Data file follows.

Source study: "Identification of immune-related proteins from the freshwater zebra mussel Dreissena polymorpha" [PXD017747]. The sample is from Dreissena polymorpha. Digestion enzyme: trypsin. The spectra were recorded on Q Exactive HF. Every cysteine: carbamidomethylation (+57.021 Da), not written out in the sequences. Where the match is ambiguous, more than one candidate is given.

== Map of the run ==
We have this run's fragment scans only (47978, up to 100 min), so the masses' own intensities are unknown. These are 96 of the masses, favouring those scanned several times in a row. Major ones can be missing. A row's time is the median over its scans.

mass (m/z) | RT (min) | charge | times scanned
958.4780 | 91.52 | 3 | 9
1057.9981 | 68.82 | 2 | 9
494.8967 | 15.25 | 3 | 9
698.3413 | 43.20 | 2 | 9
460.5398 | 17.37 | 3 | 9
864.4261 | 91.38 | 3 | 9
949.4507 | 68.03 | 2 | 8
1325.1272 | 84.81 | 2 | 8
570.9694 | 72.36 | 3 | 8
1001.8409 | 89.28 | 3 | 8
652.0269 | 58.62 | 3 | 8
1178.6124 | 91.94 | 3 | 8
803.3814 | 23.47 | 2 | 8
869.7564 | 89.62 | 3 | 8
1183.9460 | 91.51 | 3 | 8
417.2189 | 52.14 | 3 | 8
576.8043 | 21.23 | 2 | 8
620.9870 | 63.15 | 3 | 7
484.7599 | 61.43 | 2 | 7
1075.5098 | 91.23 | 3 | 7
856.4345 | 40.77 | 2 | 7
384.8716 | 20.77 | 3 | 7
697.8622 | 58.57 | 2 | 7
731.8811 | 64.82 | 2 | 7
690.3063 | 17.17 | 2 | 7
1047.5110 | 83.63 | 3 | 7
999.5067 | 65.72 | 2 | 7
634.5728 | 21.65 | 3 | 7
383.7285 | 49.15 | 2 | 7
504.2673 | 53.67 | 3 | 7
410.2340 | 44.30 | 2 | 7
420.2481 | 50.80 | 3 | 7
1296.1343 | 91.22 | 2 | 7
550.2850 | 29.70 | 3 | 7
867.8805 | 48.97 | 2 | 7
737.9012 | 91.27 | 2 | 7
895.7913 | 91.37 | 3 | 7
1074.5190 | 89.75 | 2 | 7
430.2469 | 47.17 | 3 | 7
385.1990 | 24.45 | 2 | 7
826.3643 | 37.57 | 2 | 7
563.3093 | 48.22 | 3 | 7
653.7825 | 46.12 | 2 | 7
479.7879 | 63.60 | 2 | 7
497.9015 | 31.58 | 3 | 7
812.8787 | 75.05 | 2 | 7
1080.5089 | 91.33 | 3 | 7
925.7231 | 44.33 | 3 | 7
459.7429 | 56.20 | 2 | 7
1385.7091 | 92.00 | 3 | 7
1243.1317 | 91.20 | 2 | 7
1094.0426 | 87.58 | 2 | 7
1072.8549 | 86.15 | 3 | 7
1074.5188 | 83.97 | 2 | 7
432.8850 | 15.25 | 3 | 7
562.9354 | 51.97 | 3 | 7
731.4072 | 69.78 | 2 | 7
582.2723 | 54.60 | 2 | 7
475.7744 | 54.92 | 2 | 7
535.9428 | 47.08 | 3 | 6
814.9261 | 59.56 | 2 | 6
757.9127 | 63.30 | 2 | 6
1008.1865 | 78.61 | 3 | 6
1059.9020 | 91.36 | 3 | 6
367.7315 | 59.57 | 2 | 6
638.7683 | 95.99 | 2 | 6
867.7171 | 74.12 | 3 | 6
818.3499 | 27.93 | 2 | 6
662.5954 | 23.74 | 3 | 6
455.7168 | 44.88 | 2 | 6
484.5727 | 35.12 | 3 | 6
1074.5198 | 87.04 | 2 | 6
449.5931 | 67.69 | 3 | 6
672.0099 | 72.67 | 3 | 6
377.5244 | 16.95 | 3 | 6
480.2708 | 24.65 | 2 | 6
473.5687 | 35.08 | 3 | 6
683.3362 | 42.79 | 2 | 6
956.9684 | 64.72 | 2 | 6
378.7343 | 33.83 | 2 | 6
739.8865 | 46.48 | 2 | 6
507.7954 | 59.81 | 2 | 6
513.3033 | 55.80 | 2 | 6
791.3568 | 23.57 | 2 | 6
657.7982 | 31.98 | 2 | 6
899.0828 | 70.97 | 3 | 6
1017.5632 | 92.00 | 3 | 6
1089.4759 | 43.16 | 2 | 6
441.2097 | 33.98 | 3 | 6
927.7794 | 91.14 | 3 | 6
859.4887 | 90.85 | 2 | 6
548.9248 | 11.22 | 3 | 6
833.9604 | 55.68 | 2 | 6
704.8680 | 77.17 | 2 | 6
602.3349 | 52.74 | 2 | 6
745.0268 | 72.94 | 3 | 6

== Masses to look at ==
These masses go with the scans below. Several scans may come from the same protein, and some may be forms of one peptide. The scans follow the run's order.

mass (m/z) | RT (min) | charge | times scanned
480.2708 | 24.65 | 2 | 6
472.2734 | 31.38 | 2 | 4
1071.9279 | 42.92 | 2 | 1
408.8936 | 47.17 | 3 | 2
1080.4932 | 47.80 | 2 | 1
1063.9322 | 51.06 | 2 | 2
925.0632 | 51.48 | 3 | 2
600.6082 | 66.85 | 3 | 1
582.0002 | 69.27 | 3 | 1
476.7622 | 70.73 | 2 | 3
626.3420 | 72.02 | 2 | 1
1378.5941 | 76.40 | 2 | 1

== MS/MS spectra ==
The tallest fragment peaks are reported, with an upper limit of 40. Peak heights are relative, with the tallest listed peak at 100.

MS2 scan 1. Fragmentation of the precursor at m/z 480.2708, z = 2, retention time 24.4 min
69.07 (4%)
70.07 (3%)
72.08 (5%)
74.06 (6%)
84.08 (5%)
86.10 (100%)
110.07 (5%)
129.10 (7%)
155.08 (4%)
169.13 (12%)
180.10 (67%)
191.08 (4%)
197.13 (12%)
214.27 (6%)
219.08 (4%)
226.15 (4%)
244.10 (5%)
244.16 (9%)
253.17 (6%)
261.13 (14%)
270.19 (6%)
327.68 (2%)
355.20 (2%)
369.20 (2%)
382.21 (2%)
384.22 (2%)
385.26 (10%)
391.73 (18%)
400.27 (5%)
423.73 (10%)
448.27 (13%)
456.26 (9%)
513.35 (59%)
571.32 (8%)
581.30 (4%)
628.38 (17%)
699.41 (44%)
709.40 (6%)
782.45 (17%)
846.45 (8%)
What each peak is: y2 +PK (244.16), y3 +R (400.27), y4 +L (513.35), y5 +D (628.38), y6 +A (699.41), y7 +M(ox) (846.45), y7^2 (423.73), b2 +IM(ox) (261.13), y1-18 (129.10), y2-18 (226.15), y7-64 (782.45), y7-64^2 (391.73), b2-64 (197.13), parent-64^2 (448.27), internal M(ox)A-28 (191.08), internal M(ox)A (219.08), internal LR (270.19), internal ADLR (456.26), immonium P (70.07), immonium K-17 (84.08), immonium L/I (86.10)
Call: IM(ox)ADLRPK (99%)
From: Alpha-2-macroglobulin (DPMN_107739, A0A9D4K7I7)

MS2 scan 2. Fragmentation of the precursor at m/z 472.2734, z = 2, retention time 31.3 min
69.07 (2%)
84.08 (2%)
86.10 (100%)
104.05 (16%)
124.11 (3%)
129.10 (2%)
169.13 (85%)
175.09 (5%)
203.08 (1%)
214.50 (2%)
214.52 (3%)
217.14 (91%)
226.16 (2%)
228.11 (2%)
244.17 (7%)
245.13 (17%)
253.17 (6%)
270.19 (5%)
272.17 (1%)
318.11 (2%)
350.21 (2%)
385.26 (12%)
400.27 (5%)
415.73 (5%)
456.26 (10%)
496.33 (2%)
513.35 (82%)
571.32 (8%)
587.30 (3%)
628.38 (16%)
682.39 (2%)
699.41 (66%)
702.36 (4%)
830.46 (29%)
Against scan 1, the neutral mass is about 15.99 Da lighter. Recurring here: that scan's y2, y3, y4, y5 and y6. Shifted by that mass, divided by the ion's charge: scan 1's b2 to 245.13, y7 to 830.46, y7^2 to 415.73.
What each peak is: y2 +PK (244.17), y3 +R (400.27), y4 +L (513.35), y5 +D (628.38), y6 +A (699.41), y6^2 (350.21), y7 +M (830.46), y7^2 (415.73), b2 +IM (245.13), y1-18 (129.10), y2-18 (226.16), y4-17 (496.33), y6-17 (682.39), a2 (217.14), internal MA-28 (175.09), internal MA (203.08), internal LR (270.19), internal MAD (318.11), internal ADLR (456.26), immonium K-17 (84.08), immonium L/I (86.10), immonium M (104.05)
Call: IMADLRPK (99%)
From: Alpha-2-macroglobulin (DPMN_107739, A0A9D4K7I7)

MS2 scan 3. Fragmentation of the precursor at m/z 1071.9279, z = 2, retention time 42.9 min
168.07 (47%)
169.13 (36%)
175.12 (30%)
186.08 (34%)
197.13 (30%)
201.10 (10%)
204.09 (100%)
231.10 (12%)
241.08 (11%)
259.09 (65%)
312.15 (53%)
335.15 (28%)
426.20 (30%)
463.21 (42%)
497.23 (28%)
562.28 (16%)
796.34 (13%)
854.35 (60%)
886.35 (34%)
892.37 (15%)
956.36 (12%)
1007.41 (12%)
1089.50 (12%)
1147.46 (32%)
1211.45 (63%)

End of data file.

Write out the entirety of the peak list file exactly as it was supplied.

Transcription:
Source study: "Identification of immune-related proteins from the freshwater zebra mussel Dreissena polymorpha" [PXD017747]. The sample is from Dreissena polymorpha. Digestion enzyme: trypsin. The spectra were recorded on Q Exactive HF. Every cysteine: carbamidomethylation (+57.021 Da), not written out in the sequences. Where the match is ambiguous, more than one candidate is given.

== Map of the run ==
We have this run's fragment scans only (47978, up to 100 min), so the masses' own intensities are unknown. These are 96 of the masses, favouring those scanned several times in a row. Major ones can be missing. A row's time is the median over its scans.

mass (m/z) | RT (min) | charge | times scanned
958.4780 | 91.52 | 3 | 9
1057.9981 | 68.82 | 2 | 9
494.8967 | 15.25 | 3 | 9
698.3413 | 43.20 | 2 | 9
460.5398 | 17.37 | 3 | 9
864.4261 | 91.38 | 3 | 9
949.4507 | 68.03 | 2 | 8
1325.1272 | 84.81 | 2 | 8
570.9694 | 72.36 | 3 | 8
1001.8409 | 89.28 | 3 | 8
652.0269 | 58.62 | 3 | 8
1178.6124 | 91.94 | 3 | 8
803.3814 | 23.47 | 2 | 8
869.7564 | 89.62 | 3 | 8
1183.9460 | 91.51 | 3 | 8
417.2189 | 52.14 | 3 | 8
576.8043 | 21.23 | 2 | 8
620.9870 | 63.15 | 3 | 7
484.7599 | 61.43 | 2 | 7
1075.5098 | 91.23 | 3 | 7
856.4345 | 40.77 | 2 | 7
384.8716 | 20.77 | 3 | 7
697.8622 | 58.57 | 2 | 7
731.8811 | 64.82 | 2 | 7
690.3063 | 17.17 | 2 | 7
1047.5110 | 83.63 | 3 | 7
999.5067 | 65.72 | 2 | 7
634.5728 | 21.65 | 3 | 7
383.7285 | 49.15 | 2 | 7
504.2673 | 53.67 | 3 | 7
410.2340 | 44.30 | 2 | 7
420.2481 | 50.80 | 3 | 7
1296.1343 | 91.22 | 2 | 7
550.2850 | 29.70 | 3 | 7
867.8805 | 48.97 | 2 | 7
737.9012 | 91.27 | 2 | 7
895.7913 | 91.37 | 3 | 7
1074.5190 | 89.75 | 2 | 7
430.2469 | 47.17 | 3 | 7
385.1990 | 24.45 | 2 | 7
826.3643 | 37.57 | 2 | 7
563.3093 | 48.22 | 3 | 7
653.7825 | 46.12 | 2 | 7
479.7879 | 63.60 | 2 | 7
497.9015 | 31.58 | 3 | 7
812.8787 | 75.05 | 2 | 7
1080.5089 | 91.33 | 3 | 7
925.7231 | 44.33 | 3 | 7
459.7429 | 56.20 | 2 | 7
1385.7091 | 92.00 | 3 | 7
1243.1317 | 91.20 | 2 | 7
1094.0426 | 87.58 | 2 | 7
1072.8549 | 86.15 | 3 | 7
1074.5188 | 83.97 | 2 | 7
432.8850 | 15.25 | 3 | 7
562.9354 | 51.97 | 3 | 7
731.4072 | 69.78 | 2 | 7
582.2723 | 54.60 | 2 | 7
475.7744 | 54.92 | 2 | 7
535.9428 | 47.08 | 3 | 6
814.9261 | 59.56 | 2 | 6
757.9127 | 63.30 | 2 | 6
1008.1865 | 78.61 | 3 | 6
1059.9020 | 91.36 | 3 | 6
367.7315 | 59.57 | 2 | 6
638.7683 | 95.99 | 2 | 6
867.7171 | 74.12 | 3 | 6
818.3499 | 27.93 | 2 | 6
662.5954 | 23.74 | 3 | 6
455.7168 | 44.88 | 2 | 6
484.5727 | 35.12 | 3 | 6
1074.5198 | 87.04 | 2 | 6
449.5931 | 67.69 | 3 | 6
672.0099 | 72.67 | 3 | 6
377.5244 | 16.95 | 3 | 6
480.2708 | 24.65 | 2 | 6
473.5687 | 35.08 | 3 | 6
683.3362 | 42.79 | 2 | 6
956.9684 | 64.72 | 2 | 6
378.7343 | 33.83 | 2 | 6
739.8865 | 46.48 | 2 | 6
507.7954 | 59.81 | 2 | 6
513.3033 | 55.80 | 2 | 6
791.3568 | 23.57 | 2 | 6
657.7982 | 31.98 | 2 | 6
899.0828 | 70.97 | 3 | 6
1017.5632 | 92.00 | 3 | 6
1089.4759 | 43.16 | 2 | 6
441.2097 | 33.98 | 3 | 6
927.7794 | 91.14 | 3 | 6
859.4887 | 90.85 | 2 | 6
548.9248 | 11.22 | 3 | 6
833.9604 | 55.68 | 2 | 6
704.8680 | 77.17 | 2 | 6
602.3349 | 52.74 | 2 | 6
745.0268 | 72.94 | 3 | 6

== Masses to look at ==
These masses go with the scans below. Several scans may come from the same protein, and some may be forms of one peptide. The scans follow the run's order.

mass (m/z) | RT (min) | charge | times scanned
480.2708 | 24.65 | 2 | 6
472.2734 | 31.38 | 2 | 4
1071.9279 | 42.92 | 2 | 1
408.8936 | 47.17 | 3 | 2
1080.4932 | 47.80 | 2 | 1
1063.9322 | 51.06 | 2 | 2
925.0632 | 51.48 | 3 | 2
600.6082 | 66.85 | 3 | 1
582.0002 | 69.27 | 3 | 1
476.7622 | 70.73 | 2 | 3
626.3420 | 72.02 | 2 | 1
1378.5941 | 76.40 | 2 | 1

== MS/MS spectra ==
The tallest fragment peaks are reported, with an upper limit of 40. Peak heights are relative, with the tallest listed peak at 100.

MS2 scan 1. Fragmentation of the precursor at m/z 480.2708, z = 2, retention time 24.4 min
69.07 (4%)
70.07 (3%)
72.08 (5%)
74.06 (6%)
84.08 (5%)
86.10 (100%)
110.07 (5%)
129.10 (7%)
155.08 (4%)
169.13 (12%)
180.10 (67%)
191.08 (4%)
197.13 (12%)
214.27 (6%)
219.08 (4%)
226.15 (4%)
244.10 (5%)
244.16 (9%)
253.17 (6%)
261.13 (14%)
270.19 (6%)
327.68 (2%)
355.20 (2%)
369.20 (2%)
382.21 (2%)
384.22 (2%)
385.26 (10%)
391.73 (18%)
400.27 (5%)
423.73 (10%)
448.27 (13%)
456.26 (9%)
513.35 (59%)
571.32 (8%)
581.30 (4%)
628.38 (17%)
699.41 (44%)
709.40 (6%)
782.45 (17%)
846.45 (8%)
What each peak is: y2 +PK (244.16), y3 +R (400.27), y4 +L (513.35), y5 +D (628.38), y6 +A (699.41), y7 +M(ox) (846.45), y7^2 (423.73), b2 +IM(ox) (261.13), y1-18 (129.10), y2-18 (226.15), y7-64 (782.45), y7-64^2 (391.73), b2-64 (197.13), parent-64^2 (448.27), internal M(ox)A-28 (191.08), internal M(ox)A (219.08), internal LR (270.19), internal ADLR (456.26), immonium P (70.07), immonium K-17 (84.08), immonium L/I (86.10)
Call: IM(ox)ADLRPK (99%)
From: Alpha-2-macroglobulin (DPMN_107739, A0A9D4K7I7)

MS2 scan 2. Fragmentation of the precursor at m/z 472.2734, z = 2, retention time 31.3 min
69.07 (2%)
84.08 (2%)
86.10 (100%)
104.05 (16%)
124.11 (3%)
129.10 (2%)
169.13 (85%)
175.09 (5%)
203.08 (1%)
214.50 (2%)
214.52 (3%)
217.14 (91%)
226.16 (2%)
228.11 (2%)
244.17 (7%)
245.13 (17%)
253.17 (6%)
270.19 (5%)
272.17 (1%)
318.11 (2%)
350.21 (2%)
385.26 (12%)
400.27 (5%)
415.73 (5%)
456.26 (10%)
496.33 (2%)
513.35 (82%)
571.32 (8%)
587.30 (3%)
628.38 (16%)
682.39 (2%)
699.41 (66%)
702.36 (4%)
830.46 (29%)
Against scan 1, the neutral mass is about 15.99 Da lighter. Recurring here: that scan's y2, y3, y4, y5 and y6. Shifted by that mass, divided by the ion's charge: scan 1's b2 to 245.13, y7 to 830.46, y7^2 to 415.73.
What each peak is: y2 +PK (244.17), y3 +R (400.27), y4 +L (513.35), y5 +D (628.38), y6 +A (699.41), y6^2 (350.21), y7 +M (830.46), y7^2 (415.73), b2 +IM (245.13), y1-18 (129.10), y2-18 (226.16), y4-17 (496.33), y6-17 (682.39), a2 (217.14), internal MA-28 (175.09), internal MA (203.08), internal LR (270.19), internal MAD (318.11), internal ADLR (456.26), immonium K-17 (84.08), immonium L/I (86.10), immonium M (104.05)
Call: IMADLRPK (99%)
From: Alpha-2-macroglobulin (DPMN_107739, A0A9D4K7I7)

MS2 scan 3. Fragmentation of the precursor at m/z 1071.9279, z = 2, retention time 42.9 min
168.07 (47%)
169.13 (36%)
175.12 (30%)
186.08 (34%)
197.13 (30%)
201.10 (10%)
204.09 (100%)
231.10 (12%)
241.08 (11%)
259.09 (65%)
312.15 (53%)
335.15 (28%)
426.20 (30%)
463.21 (42%)
497.23 (28%)
562.28 (16%)
796.34 (13%)
854.35 (60%)
886.35 (34%)
892.37 (15%)
956.36 (12%)
1007.41 (12%)
1089.50 (12%)
1147.46 (32%)
1211.45 (63%)